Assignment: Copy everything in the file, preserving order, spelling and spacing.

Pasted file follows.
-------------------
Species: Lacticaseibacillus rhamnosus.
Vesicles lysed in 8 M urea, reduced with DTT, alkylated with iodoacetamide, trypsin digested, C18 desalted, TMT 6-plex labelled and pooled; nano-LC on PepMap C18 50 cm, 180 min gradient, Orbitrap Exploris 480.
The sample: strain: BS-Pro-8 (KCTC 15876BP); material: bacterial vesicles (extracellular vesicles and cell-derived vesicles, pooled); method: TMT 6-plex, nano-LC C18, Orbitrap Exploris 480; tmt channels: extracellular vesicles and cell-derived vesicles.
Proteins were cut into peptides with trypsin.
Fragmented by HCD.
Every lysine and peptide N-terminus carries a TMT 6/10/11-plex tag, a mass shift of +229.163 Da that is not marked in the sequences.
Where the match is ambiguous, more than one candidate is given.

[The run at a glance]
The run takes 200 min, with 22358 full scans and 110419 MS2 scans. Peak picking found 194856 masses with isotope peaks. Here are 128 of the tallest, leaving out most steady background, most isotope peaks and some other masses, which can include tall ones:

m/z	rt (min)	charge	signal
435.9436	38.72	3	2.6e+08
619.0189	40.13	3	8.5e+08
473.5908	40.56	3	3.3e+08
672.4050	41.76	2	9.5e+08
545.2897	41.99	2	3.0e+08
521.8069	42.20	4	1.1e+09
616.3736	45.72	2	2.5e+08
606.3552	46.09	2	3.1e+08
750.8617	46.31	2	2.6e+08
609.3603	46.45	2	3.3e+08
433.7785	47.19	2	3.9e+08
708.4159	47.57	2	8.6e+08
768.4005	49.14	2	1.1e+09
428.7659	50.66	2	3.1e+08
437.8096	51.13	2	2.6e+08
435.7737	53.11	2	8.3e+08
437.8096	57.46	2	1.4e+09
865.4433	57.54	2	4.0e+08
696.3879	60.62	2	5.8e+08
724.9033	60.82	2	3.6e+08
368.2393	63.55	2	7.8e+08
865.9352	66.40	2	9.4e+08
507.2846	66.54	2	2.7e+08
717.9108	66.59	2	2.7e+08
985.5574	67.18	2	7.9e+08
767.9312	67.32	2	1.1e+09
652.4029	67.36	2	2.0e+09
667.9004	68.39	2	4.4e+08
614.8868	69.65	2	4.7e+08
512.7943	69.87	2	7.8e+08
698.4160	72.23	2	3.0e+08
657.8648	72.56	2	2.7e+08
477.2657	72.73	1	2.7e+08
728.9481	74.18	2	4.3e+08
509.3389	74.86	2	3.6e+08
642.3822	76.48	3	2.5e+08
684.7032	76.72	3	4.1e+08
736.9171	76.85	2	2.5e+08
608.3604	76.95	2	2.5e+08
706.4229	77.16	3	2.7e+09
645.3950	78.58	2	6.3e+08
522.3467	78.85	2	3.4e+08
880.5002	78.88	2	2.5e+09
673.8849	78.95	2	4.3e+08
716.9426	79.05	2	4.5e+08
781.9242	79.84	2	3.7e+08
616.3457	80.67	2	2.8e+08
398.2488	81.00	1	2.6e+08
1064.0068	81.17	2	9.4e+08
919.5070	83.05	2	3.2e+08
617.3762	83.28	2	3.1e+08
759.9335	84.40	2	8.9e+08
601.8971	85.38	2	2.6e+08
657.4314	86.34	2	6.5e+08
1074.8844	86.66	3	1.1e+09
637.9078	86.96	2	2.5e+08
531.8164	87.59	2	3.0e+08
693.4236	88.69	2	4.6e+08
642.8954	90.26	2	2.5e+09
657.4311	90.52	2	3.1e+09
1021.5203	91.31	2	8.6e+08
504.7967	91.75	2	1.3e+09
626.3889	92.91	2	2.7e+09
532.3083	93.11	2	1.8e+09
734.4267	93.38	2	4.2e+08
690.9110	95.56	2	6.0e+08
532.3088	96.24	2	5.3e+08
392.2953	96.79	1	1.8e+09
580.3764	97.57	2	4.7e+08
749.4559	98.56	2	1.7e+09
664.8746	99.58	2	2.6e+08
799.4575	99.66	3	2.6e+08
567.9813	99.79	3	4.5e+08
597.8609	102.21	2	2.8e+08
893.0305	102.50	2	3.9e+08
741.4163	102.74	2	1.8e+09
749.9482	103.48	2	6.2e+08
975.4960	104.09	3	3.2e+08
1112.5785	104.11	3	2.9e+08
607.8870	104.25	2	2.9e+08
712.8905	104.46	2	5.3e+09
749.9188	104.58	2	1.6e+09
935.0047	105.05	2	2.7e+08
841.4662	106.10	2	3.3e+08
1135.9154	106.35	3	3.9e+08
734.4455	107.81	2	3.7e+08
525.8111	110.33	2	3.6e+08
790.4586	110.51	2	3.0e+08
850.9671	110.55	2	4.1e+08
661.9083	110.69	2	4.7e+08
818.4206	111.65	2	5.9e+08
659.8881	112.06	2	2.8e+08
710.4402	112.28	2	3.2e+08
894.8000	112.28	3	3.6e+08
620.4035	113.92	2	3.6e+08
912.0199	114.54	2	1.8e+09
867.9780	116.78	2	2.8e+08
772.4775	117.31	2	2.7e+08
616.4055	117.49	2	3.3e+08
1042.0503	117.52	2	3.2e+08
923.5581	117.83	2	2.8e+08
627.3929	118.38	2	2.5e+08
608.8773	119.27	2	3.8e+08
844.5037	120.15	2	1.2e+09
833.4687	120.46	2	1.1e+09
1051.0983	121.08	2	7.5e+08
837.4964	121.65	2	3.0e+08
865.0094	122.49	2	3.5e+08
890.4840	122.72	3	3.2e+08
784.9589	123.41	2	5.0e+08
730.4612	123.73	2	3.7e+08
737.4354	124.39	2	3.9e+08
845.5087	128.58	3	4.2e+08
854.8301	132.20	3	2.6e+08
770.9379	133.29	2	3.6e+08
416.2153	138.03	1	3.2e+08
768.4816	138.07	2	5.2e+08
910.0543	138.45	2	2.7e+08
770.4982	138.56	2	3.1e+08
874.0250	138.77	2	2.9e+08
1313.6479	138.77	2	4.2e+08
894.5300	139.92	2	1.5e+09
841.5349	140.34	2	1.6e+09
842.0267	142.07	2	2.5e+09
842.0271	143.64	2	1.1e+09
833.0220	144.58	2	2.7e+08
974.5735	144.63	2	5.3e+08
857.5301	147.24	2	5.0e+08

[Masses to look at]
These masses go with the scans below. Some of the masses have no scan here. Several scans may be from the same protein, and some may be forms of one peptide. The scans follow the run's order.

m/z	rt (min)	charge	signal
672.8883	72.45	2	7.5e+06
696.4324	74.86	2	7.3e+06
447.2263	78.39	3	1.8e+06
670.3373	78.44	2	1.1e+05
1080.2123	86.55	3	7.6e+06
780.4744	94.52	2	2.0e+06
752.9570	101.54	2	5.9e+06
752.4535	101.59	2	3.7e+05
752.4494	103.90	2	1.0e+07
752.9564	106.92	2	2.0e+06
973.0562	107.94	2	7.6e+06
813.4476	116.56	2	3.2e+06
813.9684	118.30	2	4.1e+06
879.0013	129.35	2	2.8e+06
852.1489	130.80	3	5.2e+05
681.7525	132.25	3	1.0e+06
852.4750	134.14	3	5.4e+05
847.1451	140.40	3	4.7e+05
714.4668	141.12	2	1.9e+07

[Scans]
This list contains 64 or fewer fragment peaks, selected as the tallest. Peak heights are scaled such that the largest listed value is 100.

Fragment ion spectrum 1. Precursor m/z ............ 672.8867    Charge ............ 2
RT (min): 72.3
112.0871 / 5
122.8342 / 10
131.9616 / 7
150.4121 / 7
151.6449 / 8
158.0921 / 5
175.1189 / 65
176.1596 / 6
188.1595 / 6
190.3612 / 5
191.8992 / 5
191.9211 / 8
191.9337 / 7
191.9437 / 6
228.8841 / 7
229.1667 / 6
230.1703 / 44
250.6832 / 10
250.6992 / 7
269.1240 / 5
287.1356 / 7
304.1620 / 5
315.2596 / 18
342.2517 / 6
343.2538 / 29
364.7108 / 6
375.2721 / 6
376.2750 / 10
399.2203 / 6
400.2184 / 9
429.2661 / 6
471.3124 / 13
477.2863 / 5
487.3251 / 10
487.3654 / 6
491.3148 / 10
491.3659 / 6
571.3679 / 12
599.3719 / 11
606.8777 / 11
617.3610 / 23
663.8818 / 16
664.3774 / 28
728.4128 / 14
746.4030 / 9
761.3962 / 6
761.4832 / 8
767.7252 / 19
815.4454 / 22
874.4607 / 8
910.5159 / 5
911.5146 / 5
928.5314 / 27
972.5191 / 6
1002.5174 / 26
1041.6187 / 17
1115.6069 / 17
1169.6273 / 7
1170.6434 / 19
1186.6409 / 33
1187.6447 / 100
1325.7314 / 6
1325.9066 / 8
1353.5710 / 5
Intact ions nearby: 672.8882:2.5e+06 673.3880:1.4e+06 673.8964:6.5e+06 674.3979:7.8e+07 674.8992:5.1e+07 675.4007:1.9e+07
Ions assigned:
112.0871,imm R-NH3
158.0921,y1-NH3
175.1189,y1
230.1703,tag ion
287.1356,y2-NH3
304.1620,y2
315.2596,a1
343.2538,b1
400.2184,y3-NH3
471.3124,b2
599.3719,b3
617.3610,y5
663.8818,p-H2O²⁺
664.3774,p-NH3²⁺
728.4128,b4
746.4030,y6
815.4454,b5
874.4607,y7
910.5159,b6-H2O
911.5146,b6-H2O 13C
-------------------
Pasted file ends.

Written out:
Species: Lacticaseibacillus rhamnosus.
Vesicles lysed in 8 M urea, reduced with DTT, alkylated with iodoacetamide, trypsin digested, C18 desalted, TMT 6-plex labelled and pooled; nano-LC on PepMap C18 50 cm, 180 min gradient, Orbitrap Exploris 480.
The sample: strain: BS-Pro-8 (KCTC 15876BP); material: bacterial vesicles (extracellular vesicles and cell-derived vesicles, pooled); method: TMT 6-plex, nano-LC C18, Orbitrap Exploris 480; tmt channels: extracellular vesicles and cell-derived vesicles.
Proteins were cut into peptides with trypsin.
Fragmented by HCD.
Every lysine and peptide N-terminus carries a TMT 6/10/11-plex tag, a mass shift of +229.163 Da that is not marked in the sequences.
Where the match is ambiguous, more than one candidate is given.

[The run at a glance]
The run takes 200 min, with 22358 full scans and 110419 MS2 scans. Peak picking found 194856 masses with isotope peaks. Here are 128 of the tallest, leaving out most steady background, most isotope peaks and some other masses, which can include tall ones:

m/z	rt (min)	charge	signal
435.9436	38.72	3	2.6e+08
619.0189	40.13	3	8.5e+08
473.5908	40.56	3	3.3e+08
672.4050	41.76	2	9.5e+08
545.2897	41.99	2	3.0e+08
521.8069	42.20	4	1.1e+09
616.3736	45.72	2	2.5e+08
606.3552	46.09	2	3.1e+08
750.8617	46.31	2	2.6e+08
609.3603	46.45	2	3.3e+08
433.7785	47.19	2	3.9e+08
708.4159	47.57	2	8.6e+08
768.4005	49.14	2	1.1e+09
428.7659	50.66	2	3.1e+08
437.8096	51.13	2	2.6e+08
435.7737	53.11	2	8.3e+08
437.8096	57.46	2	1.4e+09
865.4433	57.54	2	4.0e+08
696.3879	60.62	2	5.8e+08
724.9033	60.82	2	3.6e+08
368.2393	63.55	2	7.8e+08
865.9352	66.40	2	9.4e+08
507.2846	66.54	2	2.7e+08
717.9108	66.59	2	2.7e+08
985.5574	67.18	2	7.9e+08
767.9312	67.32	2	1.1e+09
652.4029	67.36	2	2.0e+09
667.9004	68.39	2	4.4e+08
614.8868	69.65	2	4.7e+08
512.7943	69.87	2	7.8e+08
698.4160	72.23	2	3.0e+08
657.8648	72.56	2	2.7e+08
477.2657	72.73	1	2.7e+08
728.9481	74.18	2	4.3e+08
509.3389	74.86	2	3.6e+08
642.3822	76.48	3	2.5e+08
684.7032	76.72	3	4.1e+08
736.9171	76.85	2	2.5e+08
608.3604	76.95	2	2.5e+08
706.4229	77.16	3	2.7e+09
645.3950	78.58	2	6.3e+08
522.3467	78.85	2	3.4e+08
880.5002	78.88	2	2.5e+09
673.8849	78.95	2	4.3e+08
716.9426	79.05	2	4.5e+08
781.9242	79.84	2	3.7e+08
616.3457	80.67	2	2.8e+08
398.2488	81.00	1	2.6e+08
1064.0068	81.17	2	9.4e+08
919.5070	83.05	2	3.2e+08
617.3762	83.28	2	3.1e+08
759.9335	84.40	2	8.9e+08
601.8971	85.38	2	2.6e+08
657.4314	86.34	2	6.5e+08
1074.8844	86.66	3	1.1e+09
637.9078	86.96	2	2.5e+08
531.8164	87.59	2	3.0e+08
693.4236	88.69	2	4.6e+08
642.8954	90.26	2	2.5e+09
657.4311	90.52	2	3.1e+09
1021.5203	91.31	2	8.6e+08
504.7967	91.75	2	1.3e+09
626.3889	92.91	2	2.7e+09
532.3083	93.11	2	1.8e+09
734.4267	93.38	2	4.2e+08
690.9110	95.56	2	6.0e+08
532.3088	96.24	2	5.3e+08
392.2953	96.79	1	1.8e+09
580.3764	97.57	2	4.7e+08
749.4559	98.56	2	1.7e+09
664.8746	99.58	2	2.6e+08
799.4575	99.66	3	2.6e+08
567.9813	99.79	3	4.5e+08
597.8609	102.21	2	2.8e+08
893.0305	102.50	2	3.9e+08
741.4163	102.74	2	1.8e+09
749.9482	103.48	2	6.2e+08
975.4960	104.09	3	3.2e+08
1112.5785	104.11	3	2.9e+08
607.8870	104.25	2	2.9e+08
712.8905	104.46	2	5.3e+09
749.9188	104.58	2	1.6e+09
935.0047	105.05	2	2.7e+08
841.4662	106.10	2	3.3e+08
1135.9154	106.35	3	3.9e+08
734.4455	107.81	2	3.7e+08
525.8111	110.33	2	3.6e+08
790.4586	110.51	2	3.0e+08
850.9671	110.55	2	4.1e+08
661.9083	110.69	2	4.7e+08
818.4206	111.65	2	5.9e+08
659.8881	112.06	2	2.8e+08
710.4402	112.28	2	3.2e+08
894.8000	112.28	3	3.6e+08
620.4035	113.92	2	3.6e+08
912.0199	114.54	2	1.8e+09
867.9780	116.78	2	2.8e+08
772.4775	117.31	2	2.7e+08
616.4055	117.49	2	3.3e+08
1042.0503	117.52	2	3.2e+08
923.5581	117.83	2	2.8e+08
627.3929	118.38	2	2.5e+08
608.8773	119.27	2	3.8e+08
844.5037	120.15	2	1.2e+09
833.4687	120.46	2	1.1e+09
1051.0983	121.08	2	7.5e+08
837.4964	121.65	2	3.0e+08
865.0094	122.49	2	3.5e+08
890.4840	122.72	3	3.2e+08
784.9589	123.41	2	5.0e+08
730.4612	123.73	2	3.7e+08
737.4354	124.39	2	3.9e+08
845.5087	128.58	3	4.2e+08
854.8301	132.20	3	2.6e+08
770.9379	133.29	2	3.6e+08
416.2153	138.03	1	3.2e+08
768.4816	138.07	2	5.2e+08
910.0543	138.45	2	2.7e+08
770.4982	138.56	2	3.1e+08
874.0250	138.77	2	2.9e+08
1313.6479	138.77	2	4.2e+08
894.5300	139.92	2	1.5e+09
841.5349	140.34	2	1.6e+09
842.0267	142.07	2	2.5e+09
842.0271	143.64	2	1.1e+09
833.0220	144.58	2	2.7e+08
974.5735	144.63	2	5.3e+08
857.5301	147.24	2	5.0e+08

[Masses to look at]
These masses go with the scans below. Some of the masses have no scan here. Several scans may be from the same protein, and some may be forms of one peptide. The scans follow the run's order.

m/z	rt (min)	charge	signal
672.8883	72.45	2	7.5e+06
696.4324	74.86	2	7.3e+06
447.2263	78.39	3	1.8e+06
670.3373	78.44	2	1.1e+05
1080.2123	86.55	3	7.6e+06
780.4744	94.52	2	2.0e+06
752.9570	101.54	2	5.9e+06
752.4535	101.59	2	3.7e+05
752.4494	103.90	2	1.0e+07
752.9564	106.92	2	2.0e+06
973.0562	107.94	2	7.6e+06
813.4476	116.56	2	3.2e+06
813.9684	118.30	2	4.1e+06
879.0013	129.35	2	2.8e+06
852.1489	130.80	3	5.2e+05
681.7525	132.25	3	1.0e+06
852.4750	134.14	3	5.4e+05
847.1451	140.40	3	4.7e+05
714.4668	141.12	2	1.9e+07

[Scans]
This list contains 64 or fewer fragment peaks, selected as the tallest. Peak heights are scaled such that the largest listed value is 100.

Fragment ion spectrum 1. Precursor m/z ............ 672.8867    Charge ............ 2
RT (min): 72.3
112.0871 / 5
122.8342 / 10
131.9616 / 7
150.4121 / 7
151.6449 / 8
158.0921 / 5
175.1189 / 65
176.1596 / 6
188.1595 / 6
190.3612 / 5
191.8992 / 5
191.9211 / 8
191.9337 / 7
191.9437 / 6
228.8841 / 7
229.1667 / 6
230.1703 / 44
250.6832 / 10
250.6992 / 7
269.1240 / 5
287.1356 / 7
304.1620 / 5
315.2596 / 18
342.2517 / 6
343.2538 / 29
364.7108 / 6
375.2721 / 6
376.2750 / 10
399.2203 / 6
400.2184 / 9
429.2661 / 6
471.3124 / 13
477.2863 / 5
487.3251 / 10
487.3654 / 6
491.3148 / 10
491.3659 / 6
571.3679 / 12
599.3719 / 11
606.8777 / 11
617.3610 / 23
663.8818 / 16
664.3774 / 28
728.4128 / 14
746.4030 / 9
761.3962 / 6
761.4832 / 8
767.7252 / 19
815.4454 / 22
874.4607 / 8
910.5159 / 5
911.5146 / 5
928.5314 / 27
972.5191 / 6
1002.5174 / 26
1041.6187 / 17
1115.6069 / 17
1169.6273 / 7
1170.6434 / 19
1186.6409 / 33
1187.6447 / 100
1325.7314 / 6
1325.9066 / 8
1353.5710 / 5
Intact ions nearby: 672.8882:2.5e+06 673.3880:1.4e+06 673.8964:6.5e+06 674.3979:7.8e+07 674.8992:5.1e+07 675.4007:1.9e+07
Ions assigned:
112.0871,imm R-NH3
158.0921,y1-NH3
175.1189,y1
230.1703,tag ion
287.1356,y2-NH3
304.1620,y2
315.2596,a1
343.2538,b1
400.2184,y3-NH3
471.3124,b2
599.3719,b3
617.3610,y5
663.8818,p-H2O²⁺
664.3774,p-NH3²⁺
728.4128,b4
746.4030,y6
815.4454,b5
874.4607,y7
910.5159,b6-H2O
911.5146,b6-H2O 13C